It's unclear what causes a shoulder to "freeze" but experts do know that adhesive capsulitis, which restricts mobility in the arm, is five times more common in women and most likely to occur during mid-life-between the ages of 40 and 60.

The shoulder joint is made up of bones, ligaments and tendons that are encased in a capsule of connective tissue. If that capsule becomes inflamed, it causes thickening and tightening around the shoulder joint, which in turn restricts movement. Over time—as the shoulder cavity stiffens and becomes painful—you may be unable to raise your arm over your head, have trouble hooking your bra behind you, blow drying your hair and even reaching for your seatbelt. Lack of movement unfortunately worsens the problem. For some people, the worst pain occurs at night and disrupts normal sleeping patterns.

The Causes of Frozen Shoulder

For many, the cause of the problem is unexplainable, though people who have had a rotator cuff injury; surgery (notably breast, open-heart and other shoulder procedures); stroke or cervical disc disease are at increased risk of developing a frozen shoulder. People with diabetes, cardiovascular disease, Parkinson's, Tuberculosis and certain thyroid conditions also seem to be predisposed to this condition.

Diagnosing and Treating a Frozen Shoulder

Frozen shoulder typically develops in three stages, which can cumulatively last up to 24 months:

Stage 1 is the most painful stage when any movement involving the shoulder hurts and limits motion.

Stage 2 is the "frozen" period when pain may diminish but the shoulder becomes stiffer and range of motion noticeably more compromised.

Stage 3, the final or "thawing" stage, occurs when the range of motion begins to improve and the pain subsides.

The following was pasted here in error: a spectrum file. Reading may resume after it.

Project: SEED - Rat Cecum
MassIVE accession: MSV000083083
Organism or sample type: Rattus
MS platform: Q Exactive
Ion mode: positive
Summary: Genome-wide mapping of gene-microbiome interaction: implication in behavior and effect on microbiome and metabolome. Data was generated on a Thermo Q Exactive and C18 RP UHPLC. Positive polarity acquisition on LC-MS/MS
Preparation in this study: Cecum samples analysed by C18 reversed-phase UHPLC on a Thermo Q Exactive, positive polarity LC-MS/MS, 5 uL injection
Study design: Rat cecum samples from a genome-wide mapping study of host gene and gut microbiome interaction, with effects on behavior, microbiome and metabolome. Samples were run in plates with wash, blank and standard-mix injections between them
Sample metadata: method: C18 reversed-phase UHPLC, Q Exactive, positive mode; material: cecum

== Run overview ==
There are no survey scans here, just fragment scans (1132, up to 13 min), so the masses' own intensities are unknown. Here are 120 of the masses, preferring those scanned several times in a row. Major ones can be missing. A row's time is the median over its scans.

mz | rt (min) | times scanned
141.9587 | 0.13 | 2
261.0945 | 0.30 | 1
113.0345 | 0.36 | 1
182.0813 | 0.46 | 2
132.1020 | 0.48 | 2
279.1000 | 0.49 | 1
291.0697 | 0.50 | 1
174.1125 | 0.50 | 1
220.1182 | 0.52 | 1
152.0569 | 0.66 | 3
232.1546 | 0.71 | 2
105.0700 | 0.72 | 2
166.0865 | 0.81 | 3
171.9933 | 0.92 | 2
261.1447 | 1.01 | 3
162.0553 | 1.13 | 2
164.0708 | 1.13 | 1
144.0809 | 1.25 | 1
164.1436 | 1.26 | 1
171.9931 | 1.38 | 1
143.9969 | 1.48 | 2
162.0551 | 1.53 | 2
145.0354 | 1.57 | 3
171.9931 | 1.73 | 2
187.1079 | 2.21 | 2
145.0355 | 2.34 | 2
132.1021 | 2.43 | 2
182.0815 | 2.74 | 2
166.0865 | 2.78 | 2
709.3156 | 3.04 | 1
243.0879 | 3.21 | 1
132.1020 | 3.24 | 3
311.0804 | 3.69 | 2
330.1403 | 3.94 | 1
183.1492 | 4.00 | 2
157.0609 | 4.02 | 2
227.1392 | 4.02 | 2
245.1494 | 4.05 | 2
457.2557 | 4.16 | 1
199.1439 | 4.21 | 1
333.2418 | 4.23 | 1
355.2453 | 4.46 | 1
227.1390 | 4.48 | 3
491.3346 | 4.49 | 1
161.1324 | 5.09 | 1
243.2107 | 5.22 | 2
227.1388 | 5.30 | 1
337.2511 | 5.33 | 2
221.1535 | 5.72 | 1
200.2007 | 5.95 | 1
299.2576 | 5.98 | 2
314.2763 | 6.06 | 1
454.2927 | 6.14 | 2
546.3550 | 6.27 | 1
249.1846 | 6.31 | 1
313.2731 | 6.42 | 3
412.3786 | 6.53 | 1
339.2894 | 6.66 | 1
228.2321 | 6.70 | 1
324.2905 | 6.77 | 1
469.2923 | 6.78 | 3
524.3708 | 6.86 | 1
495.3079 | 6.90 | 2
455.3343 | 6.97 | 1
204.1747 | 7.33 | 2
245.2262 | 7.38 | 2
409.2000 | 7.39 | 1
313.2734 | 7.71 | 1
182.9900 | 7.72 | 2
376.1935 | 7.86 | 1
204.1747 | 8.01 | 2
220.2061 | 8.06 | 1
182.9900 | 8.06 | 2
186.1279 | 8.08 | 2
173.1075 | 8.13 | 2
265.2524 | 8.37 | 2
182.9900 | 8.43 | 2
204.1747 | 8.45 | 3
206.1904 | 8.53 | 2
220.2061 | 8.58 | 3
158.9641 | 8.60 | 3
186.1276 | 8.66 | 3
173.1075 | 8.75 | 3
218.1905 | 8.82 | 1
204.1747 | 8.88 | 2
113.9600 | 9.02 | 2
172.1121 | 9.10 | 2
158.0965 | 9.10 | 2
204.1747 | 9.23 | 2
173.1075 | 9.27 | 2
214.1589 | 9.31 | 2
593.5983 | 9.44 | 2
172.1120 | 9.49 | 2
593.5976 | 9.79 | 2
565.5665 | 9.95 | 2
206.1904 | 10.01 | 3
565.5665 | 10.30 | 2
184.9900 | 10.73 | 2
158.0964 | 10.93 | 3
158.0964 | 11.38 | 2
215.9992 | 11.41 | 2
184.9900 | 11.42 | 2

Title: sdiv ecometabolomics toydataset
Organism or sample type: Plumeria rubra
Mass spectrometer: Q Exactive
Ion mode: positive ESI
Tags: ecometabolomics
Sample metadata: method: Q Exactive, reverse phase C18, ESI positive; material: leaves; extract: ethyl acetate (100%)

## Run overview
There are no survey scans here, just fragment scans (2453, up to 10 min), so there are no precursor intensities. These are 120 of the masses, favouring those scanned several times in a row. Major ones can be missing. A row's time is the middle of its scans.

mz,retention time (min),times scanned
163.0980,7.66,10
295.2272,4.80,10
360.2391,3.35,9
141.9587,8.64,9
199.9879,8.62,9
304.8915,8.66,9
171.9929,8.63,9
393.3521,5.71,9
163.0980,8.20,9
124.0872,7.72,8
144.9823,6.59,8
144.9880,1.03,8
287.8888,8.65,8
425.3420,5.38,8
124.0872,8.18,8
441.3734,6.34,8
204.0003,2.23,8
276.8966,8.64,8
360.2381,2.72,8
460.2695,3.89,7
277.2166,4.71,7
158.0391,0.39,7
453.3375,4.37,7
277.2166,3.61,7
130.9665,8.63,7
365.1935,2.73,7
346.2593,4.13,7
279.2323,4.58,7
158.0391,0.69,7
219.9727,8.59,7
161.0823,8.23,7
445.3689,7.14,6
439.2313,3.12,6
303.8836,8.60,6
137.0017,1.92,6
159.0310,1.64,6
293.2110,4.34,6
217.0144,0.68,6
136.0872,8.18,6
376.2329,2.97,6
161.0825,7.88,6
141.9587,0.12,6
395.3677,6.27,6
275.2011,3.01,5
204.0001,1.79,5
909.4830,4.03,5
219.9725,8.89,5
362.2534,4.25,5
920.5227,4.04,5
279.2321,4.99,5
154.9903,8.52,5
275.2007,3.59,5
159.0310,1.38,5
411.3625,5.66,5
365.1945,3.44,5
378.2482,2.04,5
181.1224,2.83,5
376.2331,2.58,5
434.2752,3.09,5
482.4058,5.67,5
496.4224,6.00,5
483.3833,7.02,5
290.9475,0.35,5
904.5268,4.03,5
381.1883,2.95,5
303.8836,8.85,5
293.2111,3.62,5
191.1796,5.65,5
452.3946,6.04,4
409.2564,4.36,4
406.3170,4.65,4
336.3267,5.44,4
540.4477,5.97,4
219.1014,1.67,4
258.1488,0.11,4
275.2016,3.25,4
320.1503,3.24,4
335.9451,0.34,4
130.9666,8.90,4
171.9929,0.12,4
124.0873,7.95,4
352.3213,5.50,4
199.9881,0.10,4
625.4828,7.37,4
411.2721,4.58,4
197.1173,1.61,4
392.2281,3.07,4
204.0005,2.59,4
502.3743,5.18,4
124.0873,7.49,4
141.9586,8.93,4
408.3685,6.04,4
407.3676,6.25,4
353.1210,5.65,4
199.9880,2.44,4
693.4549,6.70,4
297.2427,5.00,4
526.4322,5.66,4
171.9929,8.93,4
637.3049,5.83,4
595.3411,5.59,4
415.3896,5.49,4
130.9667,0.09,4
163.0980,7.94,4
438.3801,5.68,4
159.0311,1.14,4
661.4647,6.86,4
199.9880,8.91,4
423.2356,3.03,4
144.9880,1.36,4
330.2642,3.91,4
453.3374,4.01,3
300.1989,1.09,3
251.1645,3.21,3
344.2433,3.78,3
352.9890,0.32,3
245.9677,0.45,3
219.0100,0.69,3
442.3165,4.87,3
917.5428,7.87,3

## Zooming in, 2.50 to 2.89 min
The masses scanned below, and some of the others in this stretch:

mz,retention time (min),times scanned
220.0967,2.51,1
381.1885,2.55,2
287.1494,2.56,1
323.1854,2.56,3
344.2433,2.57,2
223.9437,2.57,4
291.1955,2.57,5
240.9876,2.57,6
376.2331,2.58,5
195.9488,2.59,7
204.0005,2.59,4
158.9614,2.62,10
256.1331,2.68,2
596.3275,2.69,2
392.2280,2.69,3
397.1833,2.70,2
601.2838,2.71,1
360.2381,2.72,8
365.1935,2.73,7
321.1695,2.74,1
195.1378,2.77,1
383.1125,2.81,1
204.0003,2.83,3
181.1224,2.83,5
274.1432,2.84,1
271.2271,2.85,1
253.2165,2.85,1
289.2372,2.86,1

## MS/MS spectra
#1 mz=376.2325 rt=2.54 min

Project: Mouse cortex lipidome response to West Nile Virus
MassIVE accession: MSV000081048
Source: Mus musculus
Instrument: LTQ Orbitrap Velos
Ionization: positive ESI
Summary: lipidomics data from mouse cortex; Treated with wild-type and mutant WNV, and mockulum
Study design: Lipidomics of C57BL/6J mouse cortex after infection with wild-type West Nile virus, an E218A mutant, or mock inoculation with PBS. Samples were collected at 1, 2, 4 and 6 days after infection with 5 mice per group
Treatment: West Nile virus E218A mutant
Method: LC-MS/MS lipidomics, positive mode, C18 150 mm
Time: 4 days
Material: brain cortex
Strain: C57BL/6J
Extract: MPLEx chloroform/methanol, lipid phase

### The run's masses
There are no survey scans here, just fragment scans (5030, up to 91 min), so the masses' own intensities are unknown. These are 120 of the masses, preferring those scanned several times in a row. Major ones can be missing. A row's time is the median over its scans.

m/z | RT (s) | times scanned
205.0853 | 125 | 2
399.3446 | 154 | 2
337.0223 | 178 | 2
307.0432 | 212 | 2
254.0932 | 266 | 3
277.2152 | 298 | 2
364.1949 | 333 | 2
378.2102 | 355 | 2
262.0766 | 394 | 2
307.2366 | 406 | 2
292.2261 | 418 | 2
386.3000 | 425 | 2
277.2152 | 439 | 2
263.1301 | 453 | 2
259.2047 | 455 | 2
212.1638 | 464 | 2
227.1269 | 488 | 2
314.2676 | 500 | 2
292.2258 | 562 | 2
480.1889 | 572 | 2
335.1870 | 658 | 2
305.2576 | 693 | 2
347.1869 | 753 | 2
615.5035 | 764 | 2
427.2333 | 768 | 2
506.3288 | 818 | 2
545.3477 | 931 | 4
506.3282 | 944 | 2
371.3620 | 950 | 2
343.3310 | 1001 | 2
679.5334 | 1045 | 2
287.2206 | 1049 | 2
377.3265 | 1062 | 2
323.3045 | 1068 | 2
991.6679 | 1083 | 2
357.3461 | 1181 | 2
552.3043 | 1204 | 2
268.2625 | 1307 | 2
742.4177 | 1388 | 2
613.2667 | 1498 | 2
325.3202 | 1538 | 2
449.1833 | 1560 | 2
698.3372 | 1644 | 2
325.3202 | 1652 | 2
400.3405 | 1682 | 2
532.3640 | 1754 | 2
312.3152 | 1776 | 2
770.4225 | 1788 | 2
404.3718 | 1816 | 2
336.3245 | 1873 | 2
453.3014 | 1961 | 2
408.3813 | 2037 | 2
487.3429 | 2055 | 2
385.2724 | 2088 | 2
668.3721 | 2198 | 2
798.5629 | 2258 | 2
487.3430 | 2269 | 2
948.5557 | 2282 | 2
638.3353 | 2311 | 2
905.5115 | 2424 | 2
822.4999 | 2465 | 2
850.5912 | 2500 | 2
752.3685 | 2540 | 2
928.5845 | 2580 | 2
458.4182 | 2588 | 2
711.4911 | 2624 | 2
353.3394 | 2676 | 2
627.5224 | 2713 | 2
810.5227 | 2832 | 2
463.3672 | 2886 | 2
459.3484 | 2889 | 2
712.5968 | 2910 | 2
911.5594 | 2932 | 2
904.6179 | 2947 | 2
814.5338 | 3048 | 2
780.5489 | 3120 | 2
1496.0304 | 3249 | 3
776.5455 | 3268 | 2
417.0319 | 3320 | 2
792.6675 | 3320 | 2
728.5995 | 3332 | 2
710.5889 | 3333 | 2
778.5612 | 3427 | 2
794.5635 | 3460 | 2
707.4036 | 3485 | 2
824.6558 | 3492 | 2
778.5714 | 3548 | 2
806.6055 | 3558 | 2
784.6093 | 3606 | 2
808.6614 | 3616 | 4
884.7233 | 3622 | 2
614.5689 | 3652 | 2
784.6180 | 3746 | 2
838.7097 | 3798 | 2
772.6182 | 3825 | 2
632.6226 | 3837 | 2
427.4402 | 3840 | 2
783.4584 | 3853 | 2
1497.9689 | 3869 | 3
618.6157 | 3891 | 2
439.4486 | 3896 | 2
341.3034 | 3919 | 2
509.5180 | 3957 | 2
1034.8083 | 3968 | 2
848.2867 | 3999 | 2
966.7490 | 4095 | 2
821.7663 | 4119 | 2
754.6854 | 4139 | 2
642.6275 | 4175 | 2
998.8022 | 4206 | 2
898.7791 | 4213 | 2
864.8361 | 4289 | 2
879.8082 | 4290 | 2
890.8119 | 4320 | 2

Without treatment, the shoulder will eventually heal itself and become functional again however full range of motion won't be restored. In most cases, proper treatment returns full functionality to the shoulder within a year.

When to See a Doctor for Frozen Shoulder

If you are experiencing shoulder pain that limits your motion, seek help from a doctor as soon as possible. To prepare for your appointment, jot down the answers to the following questions:

  • When did the symptoms begin?
  • What activities cause the most pain?
  • Have you ever injured your shoulder and if so, how?

The answers to these questions can assist your health care provider in making an accurate diagnosis.

During the physical exam, the doctor will likely check for pain and with his trained eye, evaluate how your shoulder moves. You will likely be asked to perform the following movements:

  • Lifting arms straight up in the air over your head
  • Reaching behind your back with the back of your hand stretching toward the opposite shoulder
  • Reaching straight out in front of you
  • Reaching across your chest to touch the opposite shoulder.

An x-ray can show arthritis, which is also painful, but if the doctor suspects a rotator cuff injury, or other structural problem he will mostly likely recommend an MRI. An MRI doesn't reveal a frozen shoulder but it does reflect inflammation that may be related to the problem.

Treatment for Frozen Shoulder

Once diagnosed, treatment can take 12 to 18 months and involves both pain management and physical therapy in order to preserve as much range of motion as possible. Over-the-counter medication can help lessen pain and inflammation, but your doctor may prescribe stronger doses. During physical therapy, the shoulder joint is manipulated, stretched and strengthened with exercises that promote proper movement and range of motion. The physician may also recommend periodic steroid injections to promote the healing process and restore movement.

If these remedies aren't successful, arthroscopic surgery to remove scar tissue and adhesions from inside your shoulder joint can be performed.

With treatment—and time—you'll eventually get back to your regular routine and enjoy participating in the activities you love.

Dave Grancagnolo, DPT, reviewed this article.


Ben W. Kittredge, IV, MD
Commonwealth Orthopaedics

The National Institute of Health